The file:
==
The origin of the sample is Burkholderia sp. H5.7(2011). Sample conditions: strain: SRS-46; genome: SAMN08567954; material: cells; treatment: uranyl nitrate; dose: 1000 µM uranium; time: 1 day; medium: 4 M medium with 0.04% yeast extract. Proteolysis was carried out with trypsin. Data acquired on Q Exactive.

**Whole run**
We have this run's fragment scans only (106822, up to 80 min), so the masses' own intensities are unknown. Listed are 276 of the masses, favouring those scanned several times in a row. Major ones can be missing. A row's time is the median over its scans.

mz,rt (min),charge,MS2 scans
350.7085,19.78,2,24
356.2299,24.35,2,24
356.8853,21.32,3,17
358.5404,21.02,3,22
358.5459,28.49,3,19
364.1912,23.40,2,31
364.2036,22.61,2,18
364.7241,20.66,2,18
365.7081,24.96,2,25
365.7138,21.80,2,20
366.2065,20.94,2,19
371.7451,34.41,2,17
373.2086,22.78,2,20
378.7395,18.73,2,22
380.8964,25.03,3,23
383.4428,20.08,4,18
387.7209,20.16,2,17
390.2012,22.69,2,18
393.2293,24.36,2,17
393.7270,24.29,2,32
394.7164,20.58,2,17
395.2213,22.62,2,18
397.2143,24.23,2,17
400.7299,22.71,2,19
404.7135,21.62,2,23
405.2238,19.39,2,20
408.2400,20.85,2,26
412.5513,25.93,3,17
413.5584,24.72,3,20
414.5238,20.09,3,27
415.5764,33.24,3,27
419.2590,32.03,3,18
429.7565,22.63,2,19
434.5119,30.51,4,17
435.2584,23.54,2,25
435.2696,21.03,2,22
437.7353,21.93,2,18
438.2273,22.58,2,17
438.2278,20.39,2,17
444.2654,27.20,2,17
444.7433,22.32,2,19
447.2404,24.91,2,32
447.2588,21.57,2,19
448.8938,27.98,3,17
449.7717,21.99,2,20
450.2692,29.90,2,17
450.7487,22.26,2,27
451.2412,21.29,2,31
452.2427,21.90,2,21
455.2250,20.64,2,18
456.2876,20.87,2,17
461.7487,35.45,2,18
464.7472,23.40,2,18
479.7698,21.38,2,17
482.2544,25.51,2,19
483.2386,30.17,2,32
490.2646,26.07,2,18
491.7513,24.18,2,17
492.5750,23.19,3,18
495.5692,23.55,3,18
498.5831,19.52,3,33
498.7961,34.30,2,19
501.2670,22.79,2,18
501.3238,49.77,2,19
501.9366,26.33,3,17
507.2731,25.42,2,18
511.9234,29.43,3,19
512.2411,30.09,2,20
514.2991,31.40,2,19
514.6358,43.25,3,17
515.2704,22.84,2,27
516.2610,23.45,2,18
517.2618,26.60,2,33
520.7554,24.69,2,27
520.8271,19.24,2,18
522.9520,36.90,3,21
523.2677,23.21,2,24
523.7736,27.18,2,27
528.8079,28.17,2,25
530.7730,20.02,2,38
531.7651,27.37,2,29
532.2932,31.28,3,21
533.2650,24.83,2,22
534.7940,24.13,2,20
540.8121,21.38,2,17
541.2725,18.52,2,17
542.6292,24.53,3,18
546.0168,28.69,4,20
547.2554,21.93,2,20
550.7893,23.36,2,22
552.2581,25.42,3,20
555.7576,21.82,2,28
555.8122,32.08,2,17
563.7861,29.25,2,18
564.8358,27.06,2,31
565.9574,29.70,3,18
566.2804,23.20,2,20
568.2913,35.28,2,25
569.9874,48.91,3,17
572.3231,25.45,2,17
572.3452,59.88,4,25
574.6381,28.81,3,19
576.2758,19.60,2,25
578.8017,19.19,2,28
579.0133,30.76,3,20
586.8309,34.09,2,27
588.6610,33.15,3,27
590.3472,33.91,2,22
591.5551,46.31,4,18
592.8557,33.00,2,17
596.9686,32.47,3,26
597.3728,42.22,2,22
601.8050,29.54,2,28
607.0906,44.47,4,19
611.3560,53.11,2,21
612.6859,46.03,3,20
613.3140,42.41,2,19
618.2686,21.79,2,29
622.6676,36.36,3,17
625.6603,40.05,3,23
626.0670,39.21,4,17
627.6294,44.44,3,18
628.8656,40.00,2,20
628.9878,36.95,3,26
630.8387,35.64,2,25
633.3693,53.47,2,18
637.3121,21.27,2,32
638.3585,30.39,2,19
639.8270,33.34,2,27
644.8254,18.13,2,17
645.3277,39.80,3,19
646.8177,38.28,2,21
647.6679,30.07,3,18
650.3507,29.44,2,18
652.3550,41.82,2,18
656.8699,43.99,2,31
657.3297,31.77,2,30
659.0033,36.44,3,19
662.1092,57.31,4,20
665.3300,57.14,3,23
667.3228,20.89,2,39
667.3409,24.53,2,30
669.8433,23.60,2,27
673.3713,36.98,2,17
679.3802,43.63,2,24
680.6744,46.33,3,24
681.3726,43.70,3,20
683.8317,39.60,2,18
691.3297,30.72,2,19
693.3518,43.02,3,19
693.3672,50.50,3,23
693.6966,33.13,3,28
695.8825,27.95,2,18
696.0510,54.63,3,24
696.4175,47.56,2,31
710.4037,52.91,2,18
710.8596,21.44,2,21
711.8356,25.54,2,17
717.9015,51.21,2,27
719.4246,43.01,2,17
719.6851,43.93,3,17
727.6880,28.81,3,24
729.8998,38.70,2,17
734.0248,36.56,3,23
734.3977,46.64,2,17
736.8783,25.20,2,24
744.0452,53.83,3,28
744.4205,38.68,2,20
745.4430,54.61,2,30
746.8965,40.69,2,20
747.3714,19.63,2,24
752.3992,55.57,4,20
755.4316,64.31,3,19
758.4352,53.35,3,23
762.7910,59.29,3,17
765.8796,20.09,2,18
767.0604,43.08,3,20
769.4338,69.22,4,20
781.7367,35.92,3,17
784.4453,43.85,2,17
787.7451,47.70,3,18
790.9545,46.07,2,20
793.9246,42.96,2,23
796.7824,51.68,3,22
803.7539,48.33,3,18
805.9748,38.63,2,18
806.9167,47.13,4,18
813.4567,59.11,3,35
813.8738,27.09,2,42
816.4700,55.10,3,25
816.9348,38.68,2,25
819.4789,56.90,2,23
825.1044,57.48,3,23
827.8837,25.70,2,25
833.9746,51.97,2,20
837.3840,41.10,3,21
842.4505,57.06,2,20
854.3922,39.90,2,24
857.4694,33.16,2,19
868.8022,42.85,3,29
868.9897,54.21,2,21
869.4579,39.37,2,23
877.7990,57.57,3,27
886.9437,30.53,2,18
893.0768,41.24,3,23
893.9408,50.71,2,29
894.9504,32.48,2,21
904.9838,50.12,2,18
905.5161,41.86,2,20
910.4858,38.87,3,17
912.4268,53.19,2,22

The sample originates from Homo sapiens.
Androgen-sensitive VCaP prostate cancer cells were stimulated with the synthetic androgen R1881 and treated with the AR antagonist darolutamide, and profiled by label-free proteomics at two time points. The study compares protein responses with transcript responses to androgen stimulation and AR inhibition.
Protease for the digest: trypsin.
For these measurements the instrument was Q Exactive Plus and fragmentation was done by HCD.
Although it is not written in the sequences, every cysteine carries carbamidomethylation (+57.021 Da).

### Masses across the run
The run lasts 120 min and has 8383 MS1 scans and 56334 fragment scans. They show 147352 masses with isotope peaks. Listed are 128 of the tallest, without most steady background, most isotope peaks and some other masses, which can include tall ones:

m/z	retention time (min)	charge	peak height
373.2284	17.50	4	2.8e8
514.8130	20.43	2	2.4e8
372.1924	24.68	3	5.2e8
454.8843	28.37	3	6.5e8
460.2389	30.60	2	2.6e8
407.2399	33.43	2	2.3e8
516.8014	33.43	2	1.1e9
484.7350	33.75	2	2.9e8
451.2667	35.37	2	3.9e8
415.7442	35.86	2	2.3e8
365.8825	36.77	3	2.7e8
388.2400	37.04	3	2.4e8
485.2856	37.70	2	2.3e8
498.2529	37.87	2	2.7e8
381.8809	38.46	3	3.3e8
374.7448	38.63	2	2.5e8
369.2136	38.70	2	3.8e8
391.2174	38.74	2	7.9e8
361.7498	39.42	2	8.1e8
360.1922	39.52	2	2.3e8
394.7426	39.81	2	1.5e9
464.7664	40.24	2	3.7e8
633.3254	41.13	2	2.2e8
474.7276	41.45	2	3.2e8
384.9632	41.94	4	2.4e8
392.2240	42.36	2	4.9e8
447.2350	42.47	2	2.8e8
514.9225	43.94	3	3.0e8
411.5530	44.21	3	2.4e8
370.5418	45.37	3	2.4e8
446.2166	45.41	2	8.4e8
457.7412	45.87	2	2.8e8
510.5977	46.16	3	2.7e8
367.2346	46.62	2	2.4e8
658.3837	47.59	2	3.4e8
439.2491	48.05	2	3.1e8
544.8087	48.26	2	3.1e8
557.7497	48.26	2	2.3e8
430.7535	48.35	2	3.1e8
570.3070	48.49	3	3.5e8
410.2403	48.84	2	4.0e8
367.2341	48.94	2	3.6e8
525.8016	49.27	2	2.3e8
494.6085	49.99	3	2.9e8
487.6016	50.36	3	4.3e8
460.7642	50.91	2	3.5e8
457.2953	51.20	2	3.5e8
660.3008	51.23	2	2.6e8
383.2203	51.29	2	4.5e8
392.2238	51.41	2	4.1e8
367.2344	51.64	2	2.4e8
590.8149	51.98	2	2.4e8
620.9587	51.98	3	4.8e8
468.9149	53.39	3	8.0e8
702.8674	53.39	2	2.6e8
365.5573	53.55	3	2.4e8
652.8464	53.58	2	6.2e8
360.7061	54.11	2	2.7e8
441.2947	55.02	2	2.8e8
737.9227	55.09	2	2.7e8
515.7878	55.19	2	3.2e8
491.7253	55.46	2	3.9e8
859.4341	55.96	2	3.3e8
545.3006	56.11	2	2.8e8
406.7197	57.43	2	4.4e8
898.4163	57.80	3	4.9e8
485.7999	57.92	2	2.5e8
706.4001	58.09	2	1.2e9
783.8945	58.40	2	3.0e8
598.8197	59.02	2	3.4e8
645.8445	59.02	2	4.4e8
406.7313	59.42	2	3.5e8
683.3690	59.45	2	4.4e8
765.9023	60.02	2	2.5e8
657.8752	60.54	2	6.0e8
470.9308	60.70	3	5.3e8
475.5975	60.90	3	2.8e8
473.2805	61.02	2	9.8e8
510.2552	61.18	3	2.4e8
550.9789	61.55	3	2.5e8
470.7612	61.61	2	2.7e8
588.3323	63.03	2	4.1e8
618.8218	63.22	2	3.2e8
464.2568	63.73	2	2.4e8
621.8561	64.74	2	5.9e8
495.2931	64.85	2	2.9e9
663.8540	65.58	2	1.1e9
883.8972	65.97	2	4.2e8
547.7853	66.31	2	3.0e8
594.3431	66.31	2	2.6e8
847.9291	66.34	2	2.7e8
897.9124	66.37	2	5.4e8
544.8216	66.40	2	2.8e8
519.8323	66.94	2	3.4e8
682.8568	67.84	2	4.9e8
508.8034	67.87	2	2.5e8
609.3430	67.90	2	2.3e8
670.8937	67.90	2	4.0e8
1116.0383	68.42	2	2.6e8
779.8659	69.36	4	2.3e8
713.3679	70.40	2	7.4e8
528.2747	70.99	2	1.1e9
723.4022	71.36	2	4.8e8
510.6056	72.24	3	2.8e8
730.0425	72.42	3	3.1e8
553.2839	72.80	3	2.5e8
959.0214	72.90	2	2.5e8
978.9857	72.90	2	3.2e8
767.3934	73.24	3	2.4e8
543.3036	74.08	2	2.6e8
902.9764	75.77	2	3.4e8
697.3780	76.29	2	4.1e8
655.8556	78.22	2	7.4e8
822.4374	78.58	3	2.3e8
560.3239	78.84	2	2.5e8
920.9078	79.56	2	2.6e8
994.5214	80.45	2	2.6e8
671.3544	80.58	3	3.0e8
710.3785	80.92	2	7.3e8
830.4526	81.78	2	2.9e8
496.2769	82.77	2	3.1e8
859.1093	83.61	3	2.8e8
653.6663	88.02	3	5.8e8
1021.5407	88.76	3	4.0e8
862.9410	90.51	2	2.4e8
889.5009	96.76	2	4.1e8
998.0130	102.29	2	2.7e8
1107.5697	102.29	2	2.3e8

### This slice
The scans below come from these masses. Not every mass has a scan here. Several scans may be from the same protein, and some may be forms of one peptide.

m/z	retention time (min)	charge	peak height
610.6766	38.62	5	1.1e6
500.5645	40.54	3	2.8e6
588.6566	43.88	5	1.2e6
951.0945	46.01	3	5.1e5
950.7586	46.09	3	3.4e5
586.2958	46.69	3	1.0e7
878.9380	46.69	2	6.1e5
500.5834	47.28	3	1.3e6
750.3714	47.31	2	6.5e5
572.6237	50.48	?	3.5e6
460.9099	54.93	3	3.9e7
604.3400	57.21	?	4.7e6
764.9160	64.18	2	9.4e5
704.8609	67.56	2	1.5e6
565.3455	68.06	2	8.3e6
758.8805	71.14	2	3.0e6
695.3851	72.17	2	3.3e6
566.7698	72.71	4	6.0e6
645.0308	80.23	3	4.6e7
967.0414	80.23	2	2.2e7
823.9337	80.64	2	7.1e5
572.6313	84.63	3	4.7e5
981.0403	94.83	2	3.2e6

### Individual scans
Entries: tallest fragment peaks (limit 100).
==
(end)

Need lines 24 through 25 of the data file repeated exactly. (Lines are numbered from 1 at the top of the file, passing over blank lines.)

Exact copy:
393.7270,24.29,2,32
394.7164,20.58,2,17